This is affirmed in the following expression from an early collection of sayings attributed to the Buddha. “The truth is one, there is not a second. One who knows does not dispute what is known.” (Sutta Nipata 884)
Thus, all those who seek the truth that leads to liberation, to wisdom and compassion, are included in a deeper level of meaning of the word “sangha.” On the part of Buddhists, this reflects an inclusive attitude, or in technical terms used in the theology of religions, an inclusivistic Buddhist stance, one that would embrace all beings in search of the truth as included in “sangha.”
What does this mean in practical terms?
The question that each one of us faces then is this: what is the scope and extent of this “us” which we acknowledge as our circle of belonging?
One level would be the community that we identify with in our search for ultimate truth. Our sangha is that community that we find ourselves belonging to in this endeavor to live a true and meaningful life, the community of fellow seekers of truth in whom we find inspiration and support.
It can be our local church congregation, our Bible study group, the book club to which we belong, the circle of friends with whom we can freely discuss important issues of life. For those who are fortunate in belonging to a group that engages in spiritual practice in common, such as meditation, prayer or other forms of devotion, the people in that circle are the ones who constitute one’s immediate sangha.
It is really a joy to be with people who are on the path, seeking the most important things in life, together. We experience one another as treasures, and we seek to uncover more of what these treasures contain. Therefore, we behold one another and relate to one another with mutual appreciation and gratitude.
If this horizon of sangha dwells in our minds and is kept alive in our hearts, we will have what we need to go beyond the petty conflicts and squabbles that inevitably occur as we humans do things together. The manifold issues that come up or don’t come up in group meetings take their toll on the way people in the same immediate circle relate to one another.
Each of us carries our own baggage from our heredity, our environment, our temperament, our past associations, our past successes and failures, which cannot but affect the way we see things and want to do things. The unacknowledged or ‘unclaimed’ baggage we carry can become an obstacle in the way we relate to one another and can lead to open conflict or dropping out of the group altogether.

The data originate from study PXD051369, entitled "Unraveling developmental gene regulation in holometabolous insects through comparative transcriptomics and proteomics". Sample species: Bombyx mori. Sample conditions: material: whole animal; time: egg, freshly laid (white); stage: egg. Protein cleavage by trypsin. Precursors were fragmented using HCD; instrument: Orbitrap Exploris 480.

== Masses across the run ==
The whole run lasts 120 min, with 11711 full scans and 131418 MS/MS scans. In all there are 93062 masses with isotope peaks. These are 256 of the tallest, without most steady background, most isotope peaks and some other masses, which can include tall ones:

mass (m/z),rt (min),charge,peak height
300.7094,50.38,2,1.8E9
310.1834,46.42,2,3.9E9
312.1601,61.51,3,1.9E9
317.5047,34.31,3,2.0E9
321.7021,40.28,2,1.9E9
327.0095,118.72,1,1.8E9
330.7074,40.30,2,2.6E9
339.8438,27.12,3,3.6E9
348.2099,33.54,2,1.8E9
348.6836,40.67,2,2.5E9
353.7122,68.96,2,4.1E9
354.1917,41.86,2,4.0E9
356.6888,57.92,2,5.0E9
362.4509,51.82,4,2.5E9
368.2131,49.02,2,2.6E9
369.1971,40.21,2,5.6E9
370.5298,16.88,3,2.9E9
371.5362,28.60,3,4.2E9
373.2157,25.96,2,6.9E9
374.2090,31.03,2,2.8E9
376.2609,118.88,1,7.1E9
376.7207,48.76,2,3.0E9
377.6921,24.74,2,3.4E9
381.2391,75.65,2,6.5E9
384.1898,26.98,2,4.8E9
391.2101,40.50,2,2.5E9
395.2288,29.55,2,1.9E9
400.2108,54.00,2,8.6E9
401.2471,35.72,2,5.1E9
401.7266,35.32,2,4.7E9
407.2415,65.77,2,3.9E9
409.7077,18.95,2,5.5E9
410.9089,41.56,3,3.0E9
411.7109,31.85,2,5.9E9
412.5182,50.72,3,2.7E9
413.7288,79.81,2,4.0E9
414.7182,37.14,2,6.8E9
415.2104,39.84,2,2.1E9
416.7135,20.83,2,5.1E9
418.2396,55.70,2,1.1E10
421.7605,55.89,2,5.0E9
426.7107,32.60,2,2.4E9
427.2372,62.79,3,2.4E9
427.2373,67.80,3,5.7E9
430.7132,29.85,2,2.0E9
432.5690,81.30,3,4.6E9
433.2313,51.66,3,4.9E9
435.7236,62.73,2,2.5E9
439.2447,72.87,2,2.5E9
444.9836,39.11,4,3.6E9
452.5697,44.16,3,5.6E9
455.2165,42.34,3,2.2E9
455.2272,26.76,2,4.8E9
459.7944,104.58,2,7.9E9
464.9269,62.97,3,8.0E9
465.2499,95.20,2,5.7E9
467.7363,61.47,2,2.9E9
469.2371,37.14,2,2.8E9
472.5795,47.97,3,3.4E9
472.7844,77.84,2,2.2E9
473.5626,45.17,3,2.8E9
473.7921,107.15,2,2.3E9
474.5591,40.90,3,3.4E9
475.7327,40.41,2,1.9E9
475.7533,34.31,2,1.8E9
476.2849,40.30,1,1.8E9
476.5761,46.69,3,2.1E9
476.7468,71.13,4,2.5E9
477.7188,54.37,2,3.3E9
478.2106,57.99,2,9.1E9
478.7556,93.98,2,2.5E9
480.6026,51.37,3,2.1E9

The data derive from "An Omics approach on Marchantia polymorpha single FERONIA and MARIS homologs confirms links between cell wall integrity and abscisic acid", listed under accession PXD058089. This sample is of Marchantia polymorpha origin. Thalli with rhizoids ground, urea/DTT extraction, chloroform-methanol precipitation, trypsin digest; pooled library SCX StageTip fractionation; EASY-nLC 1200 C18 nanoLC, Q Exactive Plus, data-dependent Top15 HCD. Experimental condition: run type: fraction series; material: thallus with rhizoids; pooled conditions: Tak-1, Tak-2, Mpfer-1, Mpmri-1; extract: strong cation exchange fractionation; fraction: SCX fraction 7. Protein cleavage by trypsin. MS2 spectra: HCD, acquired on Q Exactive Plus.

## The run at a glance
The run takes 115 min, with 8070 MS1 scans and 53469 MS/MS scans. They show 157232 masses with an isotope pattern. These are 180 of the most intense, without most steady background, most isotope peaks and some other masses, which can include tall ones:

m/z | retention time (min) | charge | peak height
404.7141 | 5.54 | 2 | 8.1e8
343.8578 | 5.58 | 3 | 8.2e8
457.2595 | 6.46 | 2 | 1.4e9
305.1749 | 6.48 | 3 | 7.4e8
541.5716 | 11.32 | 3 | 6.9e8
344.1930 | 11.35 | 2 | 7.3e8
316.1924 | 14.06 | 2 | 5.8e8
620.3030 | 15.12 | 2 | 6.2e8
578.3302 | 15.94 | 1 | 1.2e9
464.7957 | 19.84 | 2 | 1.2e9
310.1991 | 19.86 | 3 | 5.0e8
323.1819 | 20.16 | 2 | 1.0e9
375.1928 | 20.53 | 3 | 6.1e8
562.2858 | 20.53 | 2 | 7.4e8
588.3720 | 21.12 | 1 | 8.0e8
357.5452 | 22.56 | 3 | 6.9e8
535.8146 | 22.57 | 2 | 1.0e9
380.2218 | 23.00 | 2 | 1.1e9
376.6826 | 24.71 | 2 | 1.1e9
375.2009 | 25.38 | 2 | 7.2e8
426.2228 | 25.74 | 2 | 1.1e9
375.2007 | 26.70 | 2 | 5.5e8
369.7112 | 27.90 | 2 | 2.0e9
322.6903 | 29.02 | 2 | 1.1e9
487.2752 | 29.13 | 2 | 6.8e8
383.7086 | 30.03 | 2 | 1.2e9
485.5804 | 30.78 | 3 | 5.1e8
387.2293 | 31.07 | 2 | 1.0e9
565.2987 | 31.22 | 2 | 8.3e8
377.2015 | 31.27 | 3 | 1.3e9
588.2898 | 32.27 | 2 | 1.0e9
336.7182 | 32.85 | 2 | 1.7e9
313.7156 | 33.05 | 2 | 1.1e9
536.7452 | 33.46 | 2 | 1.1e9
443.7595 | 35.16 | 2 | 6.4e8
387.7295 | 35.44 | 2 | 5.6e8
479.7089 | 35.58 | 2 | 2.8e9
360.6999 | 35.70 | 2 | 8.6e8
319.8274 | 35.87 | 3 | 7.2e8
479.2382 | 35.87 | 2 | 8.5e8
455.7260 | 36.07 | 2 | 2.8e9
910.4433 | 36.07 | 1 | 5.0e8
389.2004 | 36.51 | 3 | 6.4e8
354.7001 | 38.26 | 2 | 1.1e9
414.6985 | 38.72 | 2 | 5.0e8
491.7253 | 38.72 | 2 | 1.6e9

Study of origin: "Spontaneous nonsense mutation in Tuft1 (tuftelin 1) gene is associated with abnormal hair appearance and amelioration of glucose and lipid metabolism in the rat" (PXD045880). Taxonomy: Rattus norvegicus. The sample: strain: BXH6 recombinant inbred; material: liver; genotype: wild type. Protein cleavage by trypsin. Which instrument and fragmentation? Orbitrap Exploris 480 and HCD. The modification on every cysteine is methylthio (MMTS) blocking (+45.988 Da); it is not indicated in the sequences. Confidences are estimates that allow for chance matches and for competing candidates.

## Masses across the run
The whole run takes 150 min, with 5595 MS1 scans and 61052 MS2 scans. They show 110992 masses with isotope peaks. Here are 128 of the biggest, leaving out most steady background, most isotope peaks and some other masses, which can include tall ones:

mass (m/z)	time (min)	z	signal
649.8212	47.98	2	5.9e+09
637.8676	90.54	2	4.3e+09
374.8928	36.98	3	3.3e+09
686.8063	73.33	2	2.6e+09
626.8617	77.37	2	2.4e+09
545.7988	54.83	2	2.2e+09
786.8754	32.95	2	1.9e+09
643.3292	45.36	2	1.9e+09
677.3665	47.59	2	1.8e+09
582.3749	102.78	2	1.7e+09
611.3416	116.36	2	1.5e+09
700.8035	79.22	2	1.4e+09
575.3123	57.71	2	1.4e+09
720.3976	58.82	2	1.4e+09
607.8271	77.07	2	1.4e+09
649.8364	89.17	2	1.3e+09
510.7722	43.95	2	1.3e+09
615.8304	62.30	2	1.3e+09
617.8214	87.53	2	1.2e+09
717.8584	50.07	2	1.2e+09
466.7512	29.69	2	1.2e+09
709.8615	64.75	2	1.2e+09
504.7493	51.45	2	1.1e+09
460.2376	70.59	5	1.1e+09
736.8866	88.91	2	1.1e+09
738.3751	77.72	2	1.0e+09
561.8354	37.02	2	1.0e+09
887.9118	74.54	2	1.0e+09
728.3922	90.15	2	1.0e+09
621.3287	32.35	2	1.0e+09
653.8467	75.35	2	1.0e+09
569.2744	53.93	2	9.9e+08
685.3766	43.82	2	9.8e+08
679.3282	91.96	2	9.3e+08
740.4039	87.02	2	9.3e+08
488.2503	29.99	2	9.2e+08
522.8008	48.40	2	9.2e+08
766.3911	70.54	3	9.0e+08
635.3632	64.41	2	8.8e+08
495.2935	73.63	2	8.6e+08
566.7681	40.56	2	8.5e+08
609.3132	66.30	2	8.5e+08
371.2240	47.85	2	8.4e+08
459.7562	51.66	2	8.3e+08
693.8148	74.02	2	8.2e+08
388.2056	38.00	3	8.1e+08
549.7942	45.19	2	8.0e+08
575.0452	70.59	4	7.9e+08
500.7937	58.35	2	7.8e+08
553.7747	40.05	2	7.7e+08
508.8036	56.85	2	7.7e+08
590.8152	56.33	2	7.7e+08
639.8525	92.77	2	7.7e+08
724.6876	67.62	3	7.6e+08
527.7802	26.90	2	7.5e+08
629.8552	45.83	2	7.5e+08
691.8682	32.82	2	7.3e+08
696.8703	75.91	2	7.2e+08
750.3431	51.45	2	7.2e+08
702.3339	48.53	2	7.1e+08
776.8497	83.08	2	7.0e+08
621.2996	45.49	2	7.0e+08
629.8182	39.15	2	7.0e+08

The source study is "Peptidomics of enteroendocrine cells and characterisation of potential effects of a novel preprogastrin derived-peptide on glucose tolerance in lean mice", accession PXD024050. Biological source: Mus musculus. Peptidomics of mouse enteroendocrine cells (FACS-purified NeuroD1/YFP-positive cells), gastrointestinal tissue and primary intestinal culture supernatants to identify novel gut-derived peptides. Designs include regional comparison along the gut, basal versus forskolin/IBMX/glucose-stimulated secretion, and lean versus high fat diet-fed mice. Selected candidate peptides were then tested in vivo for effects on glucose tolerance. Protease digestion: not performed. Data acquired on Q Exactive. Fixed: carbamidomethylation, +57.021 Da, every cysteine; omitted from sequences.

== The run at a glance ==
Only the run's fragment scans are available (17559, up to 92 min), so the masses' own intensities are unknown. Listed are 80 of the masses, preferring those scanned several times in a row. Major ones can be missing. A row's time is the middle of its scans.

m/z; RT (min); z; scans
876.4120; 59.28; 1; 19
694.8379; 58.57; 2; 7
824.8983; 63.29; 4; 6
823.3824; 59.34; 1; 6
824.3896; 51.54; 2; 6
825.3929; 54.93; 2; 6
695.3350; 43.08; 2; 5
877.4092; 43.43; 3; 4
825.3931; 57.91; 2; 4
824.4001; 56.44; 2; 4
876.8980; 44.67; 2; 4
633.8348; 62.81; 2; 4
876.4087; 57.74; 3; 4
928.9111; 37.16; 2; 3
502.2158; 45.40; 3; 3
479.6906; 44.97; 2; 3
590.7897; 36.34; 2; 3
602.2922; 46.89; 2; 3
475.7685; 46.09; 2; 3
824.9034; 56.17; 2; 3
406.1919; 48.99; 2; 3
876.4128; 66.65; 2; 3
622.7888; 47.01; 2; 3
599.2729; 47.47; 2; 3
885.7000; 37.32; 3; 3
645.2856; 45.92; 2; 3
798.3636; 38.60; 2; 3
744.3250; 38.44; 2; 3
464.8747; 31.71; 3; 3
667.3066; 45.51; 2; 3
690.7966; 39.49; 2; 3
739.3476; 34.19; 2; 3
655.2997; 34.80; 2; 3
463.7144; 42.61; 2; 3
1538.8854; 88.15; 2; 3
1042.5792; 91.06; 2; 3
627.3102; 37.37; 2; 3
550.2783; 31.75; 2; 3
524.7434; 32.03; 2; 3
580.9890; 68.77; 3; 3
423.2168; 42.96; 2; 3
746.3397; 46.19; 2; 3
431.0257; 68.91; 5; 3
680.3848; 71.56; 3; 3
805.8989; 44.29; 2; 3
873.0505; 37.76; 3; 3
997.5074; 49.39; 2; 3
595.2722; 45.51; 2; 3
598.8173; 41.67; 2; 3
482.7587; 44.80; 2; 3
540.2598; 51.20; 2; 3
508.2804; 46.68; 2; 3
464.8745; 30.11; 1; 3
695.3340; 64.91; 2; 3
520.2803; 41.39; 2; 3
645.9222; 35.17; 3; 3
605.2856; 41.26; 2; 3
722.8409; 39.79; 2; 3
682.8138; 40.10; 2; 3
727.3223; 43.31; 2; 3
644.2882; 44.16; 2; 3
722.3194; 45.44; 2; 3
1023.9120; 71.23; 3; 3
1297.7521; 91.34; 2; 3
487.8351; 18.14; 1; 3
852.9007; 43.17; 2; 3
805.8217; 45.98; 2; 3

Seeing in a New Light
How do we bring to light and address those items lurking within each of us that can cause fissures in a spiritual community? Let me offer a way of looking at this in a roundabout way, recalling an experience related by Thomas Merton. This is based on an account in his journals dated March 1958, which he revised and published in the book Conjectures of a Guilty Bystander.
In Louisville, at the corner of Fourth and Walnut, in the center of the shopping district, I was suddenly overwhelmed with the realization that I loved all those people, that they were mine and I theirs, that we could not be alien to one another even though we were total strangers.
It was like waking up from a dream of separateness, of spurious self-isolation in a special world, the world of renunciation and supposed holiness. The whole illusion of a separate holy existence is a dream. Not that I question the reality of my vocation, of my monastic life: but the conception of “separation from the world” that we have in the monastery too easily presents itself as a complete illusion: the illusion that by making vows we become a different species of being.
I have the immense joy of being man, a member of a race in which God Himself became incarnate. As if the sorrows and stupidities of the human condition could overwhelm me, now I realize what we all are. And if only everybody could realize this! But it cannot be explained. There is no way of telling people that they are all walking around shining like the sun…